Both players are prone to getting tight to opposition players and therefore conceding space behind them. This would be fine if they were part of a three-man midfield, but as a double pivot, their first job is to stay deeper whenever possible to protect the space in front of their centre-backs. This example from the game against Leeds shows how McTominay’s determination to press aggressively high up the pitch…
…leads to a Leeds counter-attack into vast amounts of space, for which Fred is forced to come across to cover, leaving another player free on the opposite side. The Brazilian managed to block the pass here, otherwise Leeds would have been away.
This could prove fatal against a team as devastating as Liverpool when given space to attack. Salah and Mané can punish United if spaces like this open up on the pitch, with Robertson and Alexander-Arnold also flying forward, and the Scot will need to curb his natural instincts and hold his position more often than not.
McTominay is also fairly limited in possession, rarely able to make forward penetrative passes, whether in deeper areas or higher up the pitch. This is not a problem in itself – the ability to retain possession is vital when playing in midfield, especially in a double pivot behind a player like Fernandes who constantly attempts risky passes and gives the ball away. However, the Scot is often unable to make even simple passes which would progress play, opting for the safe sideways or backwards pass, which does slow down United’s progression on occasion.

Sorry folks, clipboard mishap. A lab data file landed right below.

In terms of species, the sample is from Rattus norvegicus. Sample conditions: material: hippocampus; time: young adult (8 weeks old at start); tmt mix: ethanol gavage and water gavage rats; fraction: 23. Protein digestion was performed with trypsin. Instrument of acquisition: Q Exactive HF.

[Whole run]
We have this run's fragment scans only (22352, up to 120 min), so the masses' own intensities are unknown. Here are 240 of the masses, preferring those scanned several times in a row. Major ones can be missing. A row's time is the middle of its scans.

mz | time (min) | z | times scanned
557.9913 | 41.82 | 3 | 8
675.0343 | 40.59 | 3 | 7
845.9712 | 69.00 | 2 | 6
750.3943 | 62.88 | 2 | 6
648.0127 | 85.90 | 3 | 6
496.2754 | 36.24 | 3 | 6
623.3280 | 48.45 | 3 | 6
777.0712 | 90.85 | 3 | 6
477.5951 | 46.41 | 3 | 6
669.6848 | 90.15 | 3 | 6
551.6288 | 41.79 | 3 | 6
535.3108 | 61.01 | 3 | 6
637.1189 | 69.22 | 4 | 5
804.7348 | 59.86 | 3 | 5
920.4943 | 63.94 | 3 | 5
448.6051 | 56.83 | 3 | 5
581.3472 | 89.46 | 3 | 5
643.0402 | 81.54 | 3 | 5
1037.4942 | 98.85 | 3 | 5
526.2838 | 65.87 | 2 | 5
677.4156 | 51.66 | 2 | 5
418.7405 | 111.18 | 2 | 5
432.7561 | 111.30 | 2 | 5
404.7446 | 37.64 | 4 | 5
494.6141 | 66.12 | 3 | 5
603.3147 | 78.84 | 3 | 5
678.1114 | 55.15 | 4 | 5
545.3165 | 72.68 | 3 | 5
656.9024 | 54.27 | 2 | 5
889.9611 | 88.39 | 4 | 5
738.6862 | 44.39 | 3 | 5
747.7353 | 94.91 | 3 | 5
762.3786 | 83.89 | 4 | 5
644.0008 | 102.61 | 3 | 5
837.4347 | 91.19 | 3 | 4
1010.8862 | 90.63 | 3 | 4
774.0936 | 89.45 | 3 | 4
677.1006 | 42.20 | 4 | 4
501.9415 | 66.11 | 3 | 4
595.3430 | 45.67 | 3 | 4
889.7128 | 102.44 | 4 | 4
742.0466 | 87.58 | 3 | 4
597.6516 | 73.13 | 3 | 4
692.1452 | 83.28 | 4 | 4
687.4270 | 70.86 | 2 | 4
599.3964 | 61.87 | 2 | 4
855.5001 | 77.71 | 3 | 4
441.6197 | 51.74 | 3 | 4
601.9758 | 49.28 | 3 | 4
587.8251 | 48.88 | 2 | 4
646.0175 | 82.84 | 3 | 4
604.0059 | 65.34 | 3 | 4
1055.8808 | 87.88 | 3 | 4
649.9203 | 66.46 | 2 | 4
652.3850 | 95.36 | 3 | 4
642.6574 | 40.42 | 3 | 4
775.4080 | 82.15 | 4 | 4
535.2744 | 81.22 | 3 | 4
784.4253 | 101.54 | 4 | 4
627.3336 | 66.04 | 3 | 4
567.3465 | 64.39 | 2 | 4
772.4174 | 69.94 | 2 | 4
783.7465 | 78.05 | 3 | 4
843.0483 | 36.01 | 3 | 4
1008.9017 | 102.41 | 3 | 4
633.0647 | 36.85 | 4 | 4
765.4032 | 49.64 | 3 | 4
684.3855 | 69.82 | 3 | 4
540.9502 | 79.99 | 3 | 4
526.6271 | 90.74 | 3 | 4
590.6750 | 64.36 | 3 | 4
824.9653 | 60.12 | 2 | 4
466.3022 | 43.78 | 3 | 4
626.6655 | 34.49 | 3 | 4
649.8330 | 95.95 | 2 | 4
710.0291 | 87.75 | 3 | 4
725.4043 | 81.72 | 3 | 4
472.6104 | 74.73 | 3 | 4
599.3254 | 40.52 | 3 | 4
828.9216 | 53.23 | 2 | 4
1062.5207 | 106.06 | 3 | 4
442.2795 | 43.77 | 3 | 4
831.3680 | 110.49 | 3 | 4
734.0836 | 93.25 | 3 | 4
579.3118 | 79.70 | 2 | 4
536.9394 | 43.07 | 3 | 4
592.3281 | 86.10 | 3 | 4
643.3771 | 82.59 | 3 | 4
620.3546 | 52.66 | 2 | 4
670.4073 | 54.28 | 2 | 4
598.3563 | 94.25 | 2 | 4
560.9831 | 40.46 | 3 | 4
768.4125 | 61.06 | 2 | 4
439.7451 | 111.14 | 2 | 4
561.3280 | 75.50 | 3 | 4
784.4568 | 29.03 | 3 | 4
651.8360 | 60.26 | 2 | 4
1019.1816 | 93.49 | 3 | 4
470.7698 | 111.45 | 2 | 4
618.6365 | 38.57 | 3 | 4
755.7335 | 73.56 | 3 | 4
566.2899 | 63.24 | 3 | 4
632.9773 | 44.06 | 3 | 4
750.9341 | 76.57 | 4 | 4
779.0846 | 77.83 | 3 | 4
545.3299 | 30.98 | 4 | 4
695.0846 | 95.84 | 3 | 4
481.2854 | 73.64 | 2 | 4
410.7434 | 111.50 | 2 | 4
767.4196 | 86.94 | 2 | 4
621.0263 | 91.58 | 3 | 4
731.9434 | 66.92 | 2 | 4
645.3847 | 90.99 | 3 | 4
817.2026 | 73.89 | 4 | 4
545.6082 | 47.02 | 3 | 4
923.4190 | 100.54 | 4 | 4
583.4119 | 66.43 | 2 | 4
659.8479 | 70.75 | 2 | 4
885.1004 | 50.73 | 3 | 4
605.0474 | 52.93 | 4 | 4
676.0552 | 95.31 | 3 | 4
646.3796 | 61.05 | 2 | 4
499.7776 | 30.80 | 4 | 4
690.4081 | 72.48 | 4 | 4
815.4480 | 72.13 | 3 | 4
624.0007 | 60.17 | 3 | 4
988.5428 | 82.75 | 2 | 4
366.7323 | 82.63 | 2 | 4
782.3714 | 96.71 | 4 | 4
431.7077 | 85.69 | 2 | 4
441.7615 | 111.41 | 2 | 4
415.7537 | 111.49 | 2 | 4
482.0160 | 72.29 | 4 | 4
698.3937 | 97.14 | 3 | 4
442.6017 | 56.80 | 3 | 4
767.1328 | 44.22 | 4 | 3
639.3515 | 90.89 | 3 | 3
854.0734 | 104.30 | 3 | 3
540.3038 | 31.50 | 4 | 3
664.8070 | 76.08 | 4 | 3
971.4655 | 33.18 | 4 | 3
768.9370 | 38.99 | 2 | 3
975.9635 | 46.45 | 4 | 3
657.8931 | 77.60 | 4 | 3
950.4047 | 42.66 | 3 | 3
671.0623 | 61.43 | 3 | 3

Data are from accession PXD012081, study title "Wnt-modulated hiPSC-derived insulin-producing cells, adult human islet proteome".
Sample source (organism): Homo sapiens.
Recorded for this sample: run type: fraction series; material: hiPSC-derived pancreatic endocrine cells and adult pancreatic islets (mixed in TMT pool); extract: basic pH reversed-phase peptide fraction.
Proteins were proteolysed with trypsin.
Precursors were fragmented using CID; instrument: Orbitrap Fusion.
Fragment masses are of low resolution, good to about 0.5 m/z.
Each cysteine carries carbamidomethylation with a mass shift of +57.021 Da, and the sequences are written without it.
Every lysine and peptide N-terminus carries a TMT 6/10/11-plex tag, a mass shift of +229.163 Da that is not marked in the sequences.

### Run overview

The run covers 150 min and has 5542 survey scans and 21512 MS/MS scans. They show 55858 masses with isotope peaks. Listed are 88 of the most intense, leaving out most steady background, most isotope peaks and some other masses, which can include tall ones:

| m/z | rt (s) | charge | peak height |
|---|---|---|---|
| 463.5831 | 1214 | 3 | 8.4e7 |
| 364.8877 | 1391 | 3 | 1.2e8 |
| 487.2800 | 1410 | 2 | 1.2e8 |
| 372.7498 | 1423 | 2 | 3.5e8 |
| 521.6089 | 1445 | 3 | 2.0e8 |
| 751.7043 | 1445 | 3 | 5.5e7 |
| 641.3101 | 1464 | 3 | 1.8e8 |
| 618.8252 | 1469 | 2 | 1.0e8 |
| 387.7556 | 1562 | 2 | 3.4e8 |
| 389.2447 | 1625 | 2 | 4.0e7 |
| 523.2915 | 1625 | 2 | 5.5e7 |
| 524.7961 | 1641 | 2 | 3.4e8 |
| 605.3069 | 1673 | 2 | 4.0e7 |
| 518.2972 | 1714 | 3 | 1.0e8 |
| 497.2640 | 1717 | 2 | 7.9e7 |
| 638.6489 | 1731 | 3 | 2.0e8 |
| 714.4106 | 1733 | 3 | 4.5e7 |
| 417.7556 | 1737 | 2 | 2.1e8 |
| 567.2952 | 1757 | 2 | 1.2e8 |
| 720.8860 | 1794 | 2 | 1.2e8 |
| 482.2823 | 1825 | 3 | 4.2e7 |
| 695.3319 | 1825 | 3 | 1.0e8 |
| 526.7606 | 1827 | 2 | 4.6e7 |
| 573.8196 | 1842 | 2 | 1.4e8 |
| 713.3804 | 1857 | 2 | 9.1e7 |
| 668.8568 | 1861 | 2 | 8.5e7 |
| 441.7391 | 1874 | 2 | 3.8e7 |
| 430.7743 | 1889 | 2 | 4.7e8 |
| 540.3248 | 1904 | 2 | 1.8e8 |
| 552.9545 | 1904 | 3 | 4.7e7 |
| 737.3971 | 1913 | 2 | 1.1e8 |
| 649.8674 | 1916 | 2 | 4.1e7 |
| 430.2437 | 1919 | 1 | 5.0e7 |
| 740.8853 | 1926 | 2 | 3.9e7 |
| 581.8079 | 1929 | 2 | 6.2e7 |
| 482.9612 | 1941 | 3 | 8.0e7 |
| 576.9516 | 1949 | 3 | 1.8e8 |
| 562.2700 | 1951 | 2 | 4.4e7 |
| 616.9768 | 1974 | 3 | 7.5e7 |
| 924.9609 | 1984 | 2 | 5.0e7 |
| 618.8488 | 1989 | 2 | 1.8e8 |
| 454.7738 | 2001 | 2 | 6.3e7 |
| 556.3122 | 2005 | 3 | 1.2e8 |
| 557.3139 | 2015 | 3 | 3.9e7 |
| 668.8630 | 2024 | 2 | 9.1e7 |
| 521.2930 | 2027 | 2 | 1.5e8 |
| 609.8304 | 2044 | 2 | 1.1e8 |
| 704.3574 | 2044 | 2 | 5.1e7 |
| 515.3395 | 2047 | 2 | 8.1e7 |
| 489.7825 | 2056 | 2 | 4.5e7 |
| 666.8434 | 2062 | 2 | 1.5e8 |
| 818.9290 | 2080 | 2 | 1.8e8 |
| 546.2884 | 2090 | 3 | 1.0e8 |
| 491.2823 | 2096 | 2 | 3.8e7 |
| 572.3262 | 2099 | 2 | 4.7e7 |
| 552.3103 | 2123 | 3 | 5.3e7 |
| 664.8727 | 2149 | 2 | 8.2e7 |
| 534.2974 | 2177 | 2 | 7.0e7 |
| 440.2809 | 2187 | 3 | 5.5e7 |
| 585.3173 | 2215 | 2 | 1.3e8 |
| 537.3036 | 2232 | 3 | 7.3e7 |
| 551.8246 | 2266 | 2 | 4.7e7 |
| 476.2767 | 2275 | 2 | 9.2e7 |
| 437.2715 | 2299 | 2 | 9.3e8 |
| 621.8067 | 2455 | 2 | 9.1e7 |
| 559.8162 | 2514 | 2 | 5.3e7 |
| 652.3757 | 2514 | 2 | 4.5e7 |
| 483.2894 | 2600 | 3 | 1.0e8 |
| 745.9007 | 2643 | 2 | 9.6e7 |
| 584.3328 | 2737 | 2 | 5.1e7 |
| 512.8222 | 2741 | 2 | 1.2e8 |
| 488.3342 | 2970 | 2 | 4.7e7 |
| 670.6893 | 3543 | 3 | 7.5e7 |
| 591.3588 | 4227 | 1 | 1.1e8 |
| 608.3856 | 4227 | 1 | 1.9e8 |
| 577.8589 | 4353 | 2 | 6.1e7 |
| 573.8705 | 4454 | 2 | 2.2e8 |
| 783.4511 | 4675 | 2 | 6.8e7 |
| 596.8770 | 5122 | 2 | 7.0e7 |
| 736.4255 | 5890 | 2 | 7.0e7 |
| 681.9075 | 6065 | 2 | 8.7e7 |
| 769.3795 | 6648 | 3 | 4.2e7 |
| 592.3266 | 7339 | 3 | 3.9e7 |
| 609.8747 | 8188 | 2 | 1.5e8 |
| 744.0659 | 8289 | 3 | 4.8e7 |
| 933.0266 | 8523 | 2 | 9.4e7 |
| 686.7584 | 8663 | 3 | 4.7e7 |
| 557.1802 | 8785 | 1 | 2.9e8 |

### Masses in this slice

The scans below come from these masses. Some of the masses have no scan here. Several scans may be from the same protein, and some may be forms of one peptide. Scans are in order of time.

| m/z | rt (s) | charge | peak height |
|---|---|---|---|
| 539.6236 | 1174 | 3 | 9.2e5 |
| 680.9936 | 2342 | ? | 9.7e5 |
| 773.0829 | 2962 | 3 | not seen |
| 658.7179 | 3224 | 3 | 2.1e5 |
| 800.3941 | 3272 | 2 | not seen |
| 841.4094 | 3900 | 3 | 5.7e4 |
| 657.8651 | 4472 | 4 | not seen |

Here, the 24-year-old receives the ball from Wan-Bissaka, who immediately makes a forward run into space, while Fernandes is also calling for the ball while drifting to the right as well.
However, McTominay turns and plays the ball back, much to Fernandes’ annoyance.
Fred has similar traits, while he is also prone to giving the ball away with simple passes. The next image shows just one of many such instances this season – the Brazilian spots Fernandes in space on the right flank, but his attempted first-time pass is yards ahead of his teammate and goes out for a throw-in.